REGIONAL— Intense straight-line winds blew down trees across the region on Monday, knocking out power to nearly 2,000 Lake Country Power customers for a time. Few places were harder hit than …
REGIONAL— Intense straight-line winds blew down trees across the region on Monday, knocking out power to nearly 2,000 Lake Country Power customers for a time.
Few places were harder hit than the south shore of Birch Point on Lake Vermilion, where the intense winds, out of the southeast blew across miles of lingering ice on Big Bay, knocking down trees and sending huge slabs of foot-thick ice up on shore, where it took out docks, boat lifts, and gouged shorelines.
“It all happened in a matter of seconds,” said Shelby Vaske, who lives on the Big Bay side of Birch Point. “When the ice came ashore it took our dock slabs like they were nothing.” Vaske said she was afraid that her sauna would be destroyed as well, but the winds relented and shifted direction enough to spare the outbuilding.
Across Birch Point, residents were out cleaning up the debris even as sustained winds of 30 miles per hour continued to blow much of the day. Chipper Johnson, about midway out on the point, was working with a neighbor Monday afternoon to clear away three large pine that had toppled across his driveway. “Fortunately, everything missed the house,” he said.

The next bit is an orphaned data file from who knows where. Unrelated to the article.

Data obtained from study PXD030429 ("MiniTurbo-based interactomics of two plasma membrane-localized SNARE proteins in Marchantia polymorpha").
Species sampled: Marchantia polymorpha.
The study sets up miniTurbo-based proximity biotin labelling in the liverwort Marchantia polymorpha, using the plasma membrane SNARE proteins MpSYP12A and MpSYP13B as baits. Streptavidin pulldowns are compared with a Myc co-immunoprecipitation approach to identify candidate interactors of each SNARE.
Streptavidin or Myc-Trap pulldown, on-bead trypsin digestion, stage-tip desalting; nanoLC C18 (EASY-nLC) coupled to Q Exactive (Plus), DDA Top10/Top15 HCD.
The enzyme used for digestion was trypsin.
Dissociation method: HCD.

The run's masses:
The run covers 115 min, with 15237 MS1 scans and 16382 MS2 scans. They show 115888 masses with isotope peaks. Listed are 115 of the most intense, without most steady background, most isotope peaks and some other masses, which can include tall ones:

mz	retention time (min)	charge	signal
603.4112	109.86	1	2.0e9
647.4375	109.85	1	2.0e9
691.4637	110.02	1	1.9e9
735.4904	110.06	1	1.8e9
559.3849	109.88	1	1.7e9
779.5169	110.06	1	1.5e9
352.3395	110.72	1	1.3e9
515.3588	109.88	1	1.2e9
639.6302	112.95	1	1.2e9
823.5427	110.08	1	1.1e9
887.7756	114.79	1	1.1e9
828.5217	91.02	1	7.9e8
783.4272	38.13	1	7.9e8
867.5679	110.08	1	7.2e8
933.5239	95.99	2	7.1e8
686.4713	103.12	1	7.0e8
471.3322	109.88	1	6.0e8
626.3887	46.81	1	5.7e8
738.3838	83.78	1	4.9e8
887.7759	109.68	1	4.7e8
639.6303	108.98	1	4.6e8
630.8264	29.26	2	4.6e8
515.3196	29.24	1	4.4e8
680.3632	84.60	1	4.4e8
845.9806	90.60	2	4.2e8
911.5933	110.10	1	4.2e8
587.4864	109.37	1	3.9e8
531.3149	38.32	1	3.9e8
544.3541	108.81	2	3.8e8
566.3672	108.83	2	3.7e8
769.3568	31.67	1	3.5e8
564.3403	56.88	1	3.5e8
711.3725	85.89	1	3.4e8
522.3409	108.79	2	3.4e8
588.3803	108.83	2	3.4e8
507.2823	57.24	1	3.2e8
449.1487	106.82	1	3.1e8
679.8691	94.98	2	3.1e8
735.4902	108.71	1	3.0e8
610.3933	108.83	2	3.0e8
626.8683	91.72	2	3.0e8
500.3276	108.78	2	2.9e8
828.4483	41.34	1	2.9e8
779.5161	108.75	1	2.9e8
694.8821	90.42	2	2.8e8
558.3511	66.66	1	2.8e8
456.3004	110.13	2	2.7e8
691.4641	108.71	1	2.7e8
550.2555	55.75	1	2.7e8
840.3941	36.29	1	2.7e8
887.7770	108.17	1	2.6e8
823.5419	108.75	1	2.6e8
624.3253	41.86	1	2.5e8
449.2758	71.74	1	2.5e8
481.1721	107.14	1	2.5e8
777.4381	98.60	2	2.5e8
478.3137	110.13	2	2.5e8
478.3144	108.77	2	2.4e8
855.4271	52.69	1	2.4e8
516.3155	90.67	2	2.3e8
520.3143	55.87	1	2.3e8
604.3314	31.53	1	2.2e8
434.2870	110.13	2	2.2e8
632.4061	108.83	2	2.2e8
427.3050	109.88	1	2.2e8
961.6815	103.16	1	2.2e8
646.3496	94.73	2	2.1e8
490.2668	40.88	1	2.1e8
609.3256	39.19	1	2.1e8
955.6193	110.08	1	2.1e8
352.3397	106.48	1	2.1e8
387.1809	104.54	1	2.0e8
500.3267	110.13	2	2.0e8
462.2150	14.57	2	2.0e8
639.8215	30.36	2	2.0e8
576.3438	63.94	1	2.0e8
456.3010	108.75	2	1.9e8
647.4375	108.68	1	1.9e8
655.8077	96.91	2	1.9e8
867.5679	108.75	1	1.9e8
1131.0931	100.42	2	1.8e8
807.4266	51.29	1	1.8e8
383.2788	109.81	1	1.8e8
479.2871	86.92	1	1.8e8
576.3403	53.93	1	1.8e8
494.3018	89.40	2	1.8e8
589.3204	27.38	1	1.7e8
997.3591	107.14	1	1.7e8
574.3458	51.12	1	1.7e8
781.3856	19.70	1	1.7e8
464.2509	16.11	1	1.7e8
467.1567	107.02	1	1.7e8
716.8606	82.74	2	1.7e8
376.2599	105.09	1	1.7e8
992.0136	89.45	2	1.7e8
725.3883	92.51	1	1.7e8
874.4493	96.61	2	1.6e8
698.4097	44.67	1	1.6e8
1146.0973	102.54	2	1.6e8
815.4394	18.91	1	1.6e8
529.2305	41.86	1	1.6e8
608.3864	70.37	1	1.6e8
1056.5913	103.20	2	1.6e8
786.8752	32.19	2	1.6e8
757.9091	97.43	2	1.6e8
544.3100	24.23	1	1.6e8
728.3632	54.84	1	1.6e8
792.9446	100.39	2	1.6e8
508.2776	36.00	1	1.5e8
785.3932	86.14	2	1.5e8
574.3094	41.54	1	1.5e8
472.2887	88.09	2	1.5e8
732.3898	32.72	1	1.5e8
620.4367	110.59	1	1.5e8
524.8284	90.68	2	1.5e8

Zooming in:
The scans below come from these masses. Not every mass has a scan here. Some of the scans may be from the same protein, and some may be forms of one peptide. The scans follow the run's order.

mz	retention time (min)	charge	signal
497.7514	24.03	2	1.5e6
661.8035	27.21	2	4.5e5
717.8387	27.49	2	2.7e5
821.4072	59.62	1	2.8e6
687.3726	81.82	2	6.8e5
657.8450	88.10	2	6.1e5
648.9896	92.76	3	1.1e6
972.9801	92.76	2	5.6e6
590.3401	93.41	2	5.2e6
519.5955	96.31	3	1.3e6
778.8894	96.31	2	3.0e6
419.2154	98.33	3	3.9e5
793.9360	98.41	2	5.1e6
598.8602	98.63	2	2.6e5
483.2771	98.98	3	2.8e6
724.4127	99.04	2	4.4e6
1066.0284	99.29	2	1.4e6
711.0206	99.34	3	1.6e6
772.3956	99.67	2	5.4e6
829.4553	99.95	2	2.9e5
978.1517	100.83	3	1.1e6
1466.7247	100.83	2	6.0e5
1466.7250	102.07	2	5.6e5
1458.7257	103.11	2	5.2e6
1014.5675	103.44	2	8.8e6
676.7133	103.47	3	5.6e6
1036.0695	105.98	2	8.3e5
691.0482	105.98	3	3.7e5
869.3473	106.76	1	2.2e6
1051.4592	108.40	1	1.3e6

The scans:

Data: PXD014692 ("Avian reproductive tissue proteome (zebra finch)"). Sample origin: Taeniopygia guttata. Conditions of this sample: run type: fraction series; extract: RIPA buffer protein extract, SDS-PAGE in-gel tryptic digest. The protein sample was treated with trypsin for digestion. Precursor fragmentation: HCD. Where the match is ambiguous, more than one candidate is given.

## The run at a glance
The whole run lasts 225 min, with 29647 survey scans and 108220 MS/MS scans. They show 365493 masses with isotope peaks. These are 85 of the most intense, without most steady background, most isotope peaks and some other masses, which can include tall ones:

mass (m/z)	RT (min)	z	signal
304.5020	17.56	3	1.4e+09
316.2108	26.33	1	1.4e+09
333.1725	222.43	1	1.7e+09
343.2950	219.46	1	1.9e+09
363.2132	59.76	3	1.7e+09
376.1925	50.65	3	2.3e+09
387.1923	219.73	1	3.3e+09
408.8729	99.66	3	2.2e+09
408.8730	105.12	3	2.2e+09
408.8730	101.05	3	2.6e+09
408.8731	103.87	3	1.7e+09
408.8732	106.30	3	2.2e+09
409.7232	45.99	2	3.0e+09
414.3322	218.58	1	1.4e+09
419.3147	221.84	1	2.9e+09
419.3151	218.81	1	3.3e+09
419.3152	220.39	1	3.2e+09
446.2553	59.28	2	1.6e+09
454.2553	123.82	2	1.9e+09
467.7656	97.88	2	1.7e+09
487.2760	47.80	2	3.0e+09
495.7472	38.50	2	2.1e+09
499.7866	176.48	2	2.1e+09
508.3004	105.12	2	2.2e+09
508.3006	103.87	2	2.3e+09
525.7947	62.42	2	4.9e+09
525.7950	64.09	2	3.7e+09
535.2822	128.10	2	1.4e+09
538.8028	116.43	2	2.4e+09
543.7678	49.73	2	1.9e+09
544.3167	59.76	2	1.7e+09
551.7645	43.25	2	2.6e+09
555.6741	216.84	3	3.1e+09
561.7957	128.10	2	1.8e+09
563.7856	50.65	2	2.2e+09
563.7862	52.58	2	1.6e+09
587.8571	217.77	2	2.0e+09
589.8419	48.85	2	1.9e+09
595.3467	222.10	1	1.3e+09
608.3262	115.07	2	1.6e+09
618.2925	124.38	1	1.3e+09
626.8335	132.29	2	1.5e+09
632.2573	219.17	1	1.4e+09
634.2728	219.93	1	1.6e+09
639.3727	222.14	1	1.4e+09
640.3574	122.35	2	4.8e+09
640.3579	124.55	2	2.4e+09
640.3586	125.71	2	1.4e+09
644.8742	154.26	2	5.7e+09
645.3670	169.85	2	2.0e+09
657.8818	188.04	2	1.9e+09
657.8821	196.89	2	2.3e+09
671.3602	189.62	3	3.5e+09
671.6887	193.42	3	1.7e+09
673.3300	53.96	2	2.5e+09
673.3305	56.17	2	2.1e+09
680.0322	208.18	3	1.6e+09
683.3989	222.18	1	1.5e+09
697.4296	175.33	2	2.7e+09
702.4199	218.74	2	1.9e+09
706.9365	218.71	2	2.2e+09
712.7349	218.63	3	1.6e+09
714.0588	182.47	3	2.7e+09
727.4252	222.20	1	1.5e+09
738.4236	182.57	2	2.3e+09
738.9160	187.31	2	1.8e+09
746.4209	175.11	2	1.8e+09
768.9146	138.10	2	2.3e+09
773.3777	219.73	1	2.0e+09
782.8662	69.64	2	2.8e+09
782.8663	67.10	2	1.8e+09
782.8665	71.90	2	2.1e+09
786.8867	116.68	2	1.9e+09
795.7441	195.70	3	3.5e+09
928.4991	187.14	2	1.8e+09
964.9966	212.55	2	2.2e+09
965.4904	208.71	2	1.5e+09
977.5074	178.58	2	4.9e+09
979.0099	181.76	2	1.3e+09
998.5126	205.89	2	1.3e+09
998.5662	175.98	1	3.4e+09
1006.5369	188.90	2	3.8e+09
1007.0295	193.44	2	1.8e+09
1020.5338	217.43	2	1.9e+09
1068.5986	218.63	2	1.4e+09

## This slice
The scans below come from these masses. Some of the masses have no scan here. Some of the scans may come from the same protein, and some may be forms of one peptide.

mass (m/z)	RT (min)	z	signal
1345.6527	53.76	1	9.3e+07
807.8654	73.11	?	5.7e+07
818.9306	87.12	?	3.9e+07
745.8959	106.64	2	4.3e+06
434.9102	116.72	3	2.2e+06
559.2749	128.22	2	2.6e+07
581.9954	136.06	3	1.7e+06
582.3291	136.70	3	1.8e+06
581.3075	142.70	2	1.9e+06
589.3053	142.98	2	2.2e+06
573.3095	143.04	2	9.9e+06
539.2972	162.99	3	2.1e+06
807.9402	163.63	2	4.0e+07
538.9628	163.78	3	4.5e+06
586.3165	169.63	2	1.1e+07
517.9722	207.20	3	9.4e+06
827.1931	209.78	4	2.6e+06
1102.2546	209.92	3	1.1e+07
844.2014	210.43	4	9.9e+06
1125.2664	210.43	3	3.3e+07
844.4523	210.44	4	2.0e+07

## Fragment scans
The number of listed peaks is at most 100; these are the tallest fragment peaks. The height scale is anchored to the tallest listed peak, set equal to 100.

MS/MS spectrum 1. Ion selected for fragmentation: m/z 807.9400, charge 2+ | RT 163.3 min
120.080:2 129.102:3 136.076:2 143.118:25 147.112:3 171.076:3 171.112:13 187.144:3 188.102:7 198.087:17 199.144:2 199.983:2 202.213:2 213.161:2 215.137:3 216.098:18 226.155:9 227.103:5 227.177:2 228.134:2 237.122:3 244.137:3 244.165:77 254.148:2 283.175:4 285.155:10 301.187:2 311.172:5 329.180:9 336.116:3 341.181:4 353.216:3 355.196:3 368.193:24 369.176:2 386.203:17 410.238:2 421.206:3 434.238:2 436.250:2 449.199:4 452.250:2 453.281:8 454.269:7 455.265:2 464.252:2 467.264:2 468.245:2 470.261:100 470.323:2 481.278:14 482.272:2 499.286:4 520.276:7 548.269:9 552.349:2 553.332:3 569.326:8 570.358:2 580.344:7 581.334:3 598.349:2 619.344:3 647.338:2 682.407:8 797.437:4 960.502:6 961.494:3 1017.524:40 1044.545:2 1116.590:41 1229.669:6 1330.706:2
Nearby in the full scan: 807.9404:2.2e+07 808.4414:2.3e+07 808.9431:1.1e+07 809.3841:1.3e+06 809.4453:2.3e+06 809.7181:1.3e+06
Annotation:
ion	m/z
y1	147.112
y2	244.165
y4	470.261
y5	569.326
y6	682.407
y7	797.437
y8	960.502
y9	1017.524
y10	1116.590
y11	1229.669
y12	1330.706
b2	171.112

Just down the road, the top of a large white pine had smashed a boat lift, and a newer full-sized pickup was sitting underneath a huge white spruce snapped off in the blow, which seemed to peak shortly before noon.
Joe Moore, a meteorologist with the National Weather Service said the winds were fueled generally by a strong low-pressure system that passed through northwestern Ontario on Monday, which dragged a strong warm front through the area. “When the front came through it produced some pretty incredible wind speeds,” said Moore. “And the wind can really accelerate across the lake.”
Official airport gusts ranged from 52 miles per hour at Hibbing to 44 mph at Cook, but the winds that struck Birch Point almost certainly topped those numbers. While the area did experience some small thunderstorms, Moore said the high winds were more related to the overall atmospheric conditions, which were bringing near jet stream level winds down to the surface.
The conditions were wreaking havoc on electrical service. Lake Country Power spokesperson Tami Zaun said there 1,862 reported outages as of late Monday afternoon. She said all available work crews had been dispatched and that they were finding most outages were caused by falling trees and large branches landing on powerlines.
Power had been restored to all but a handful of customers by late Tuesday.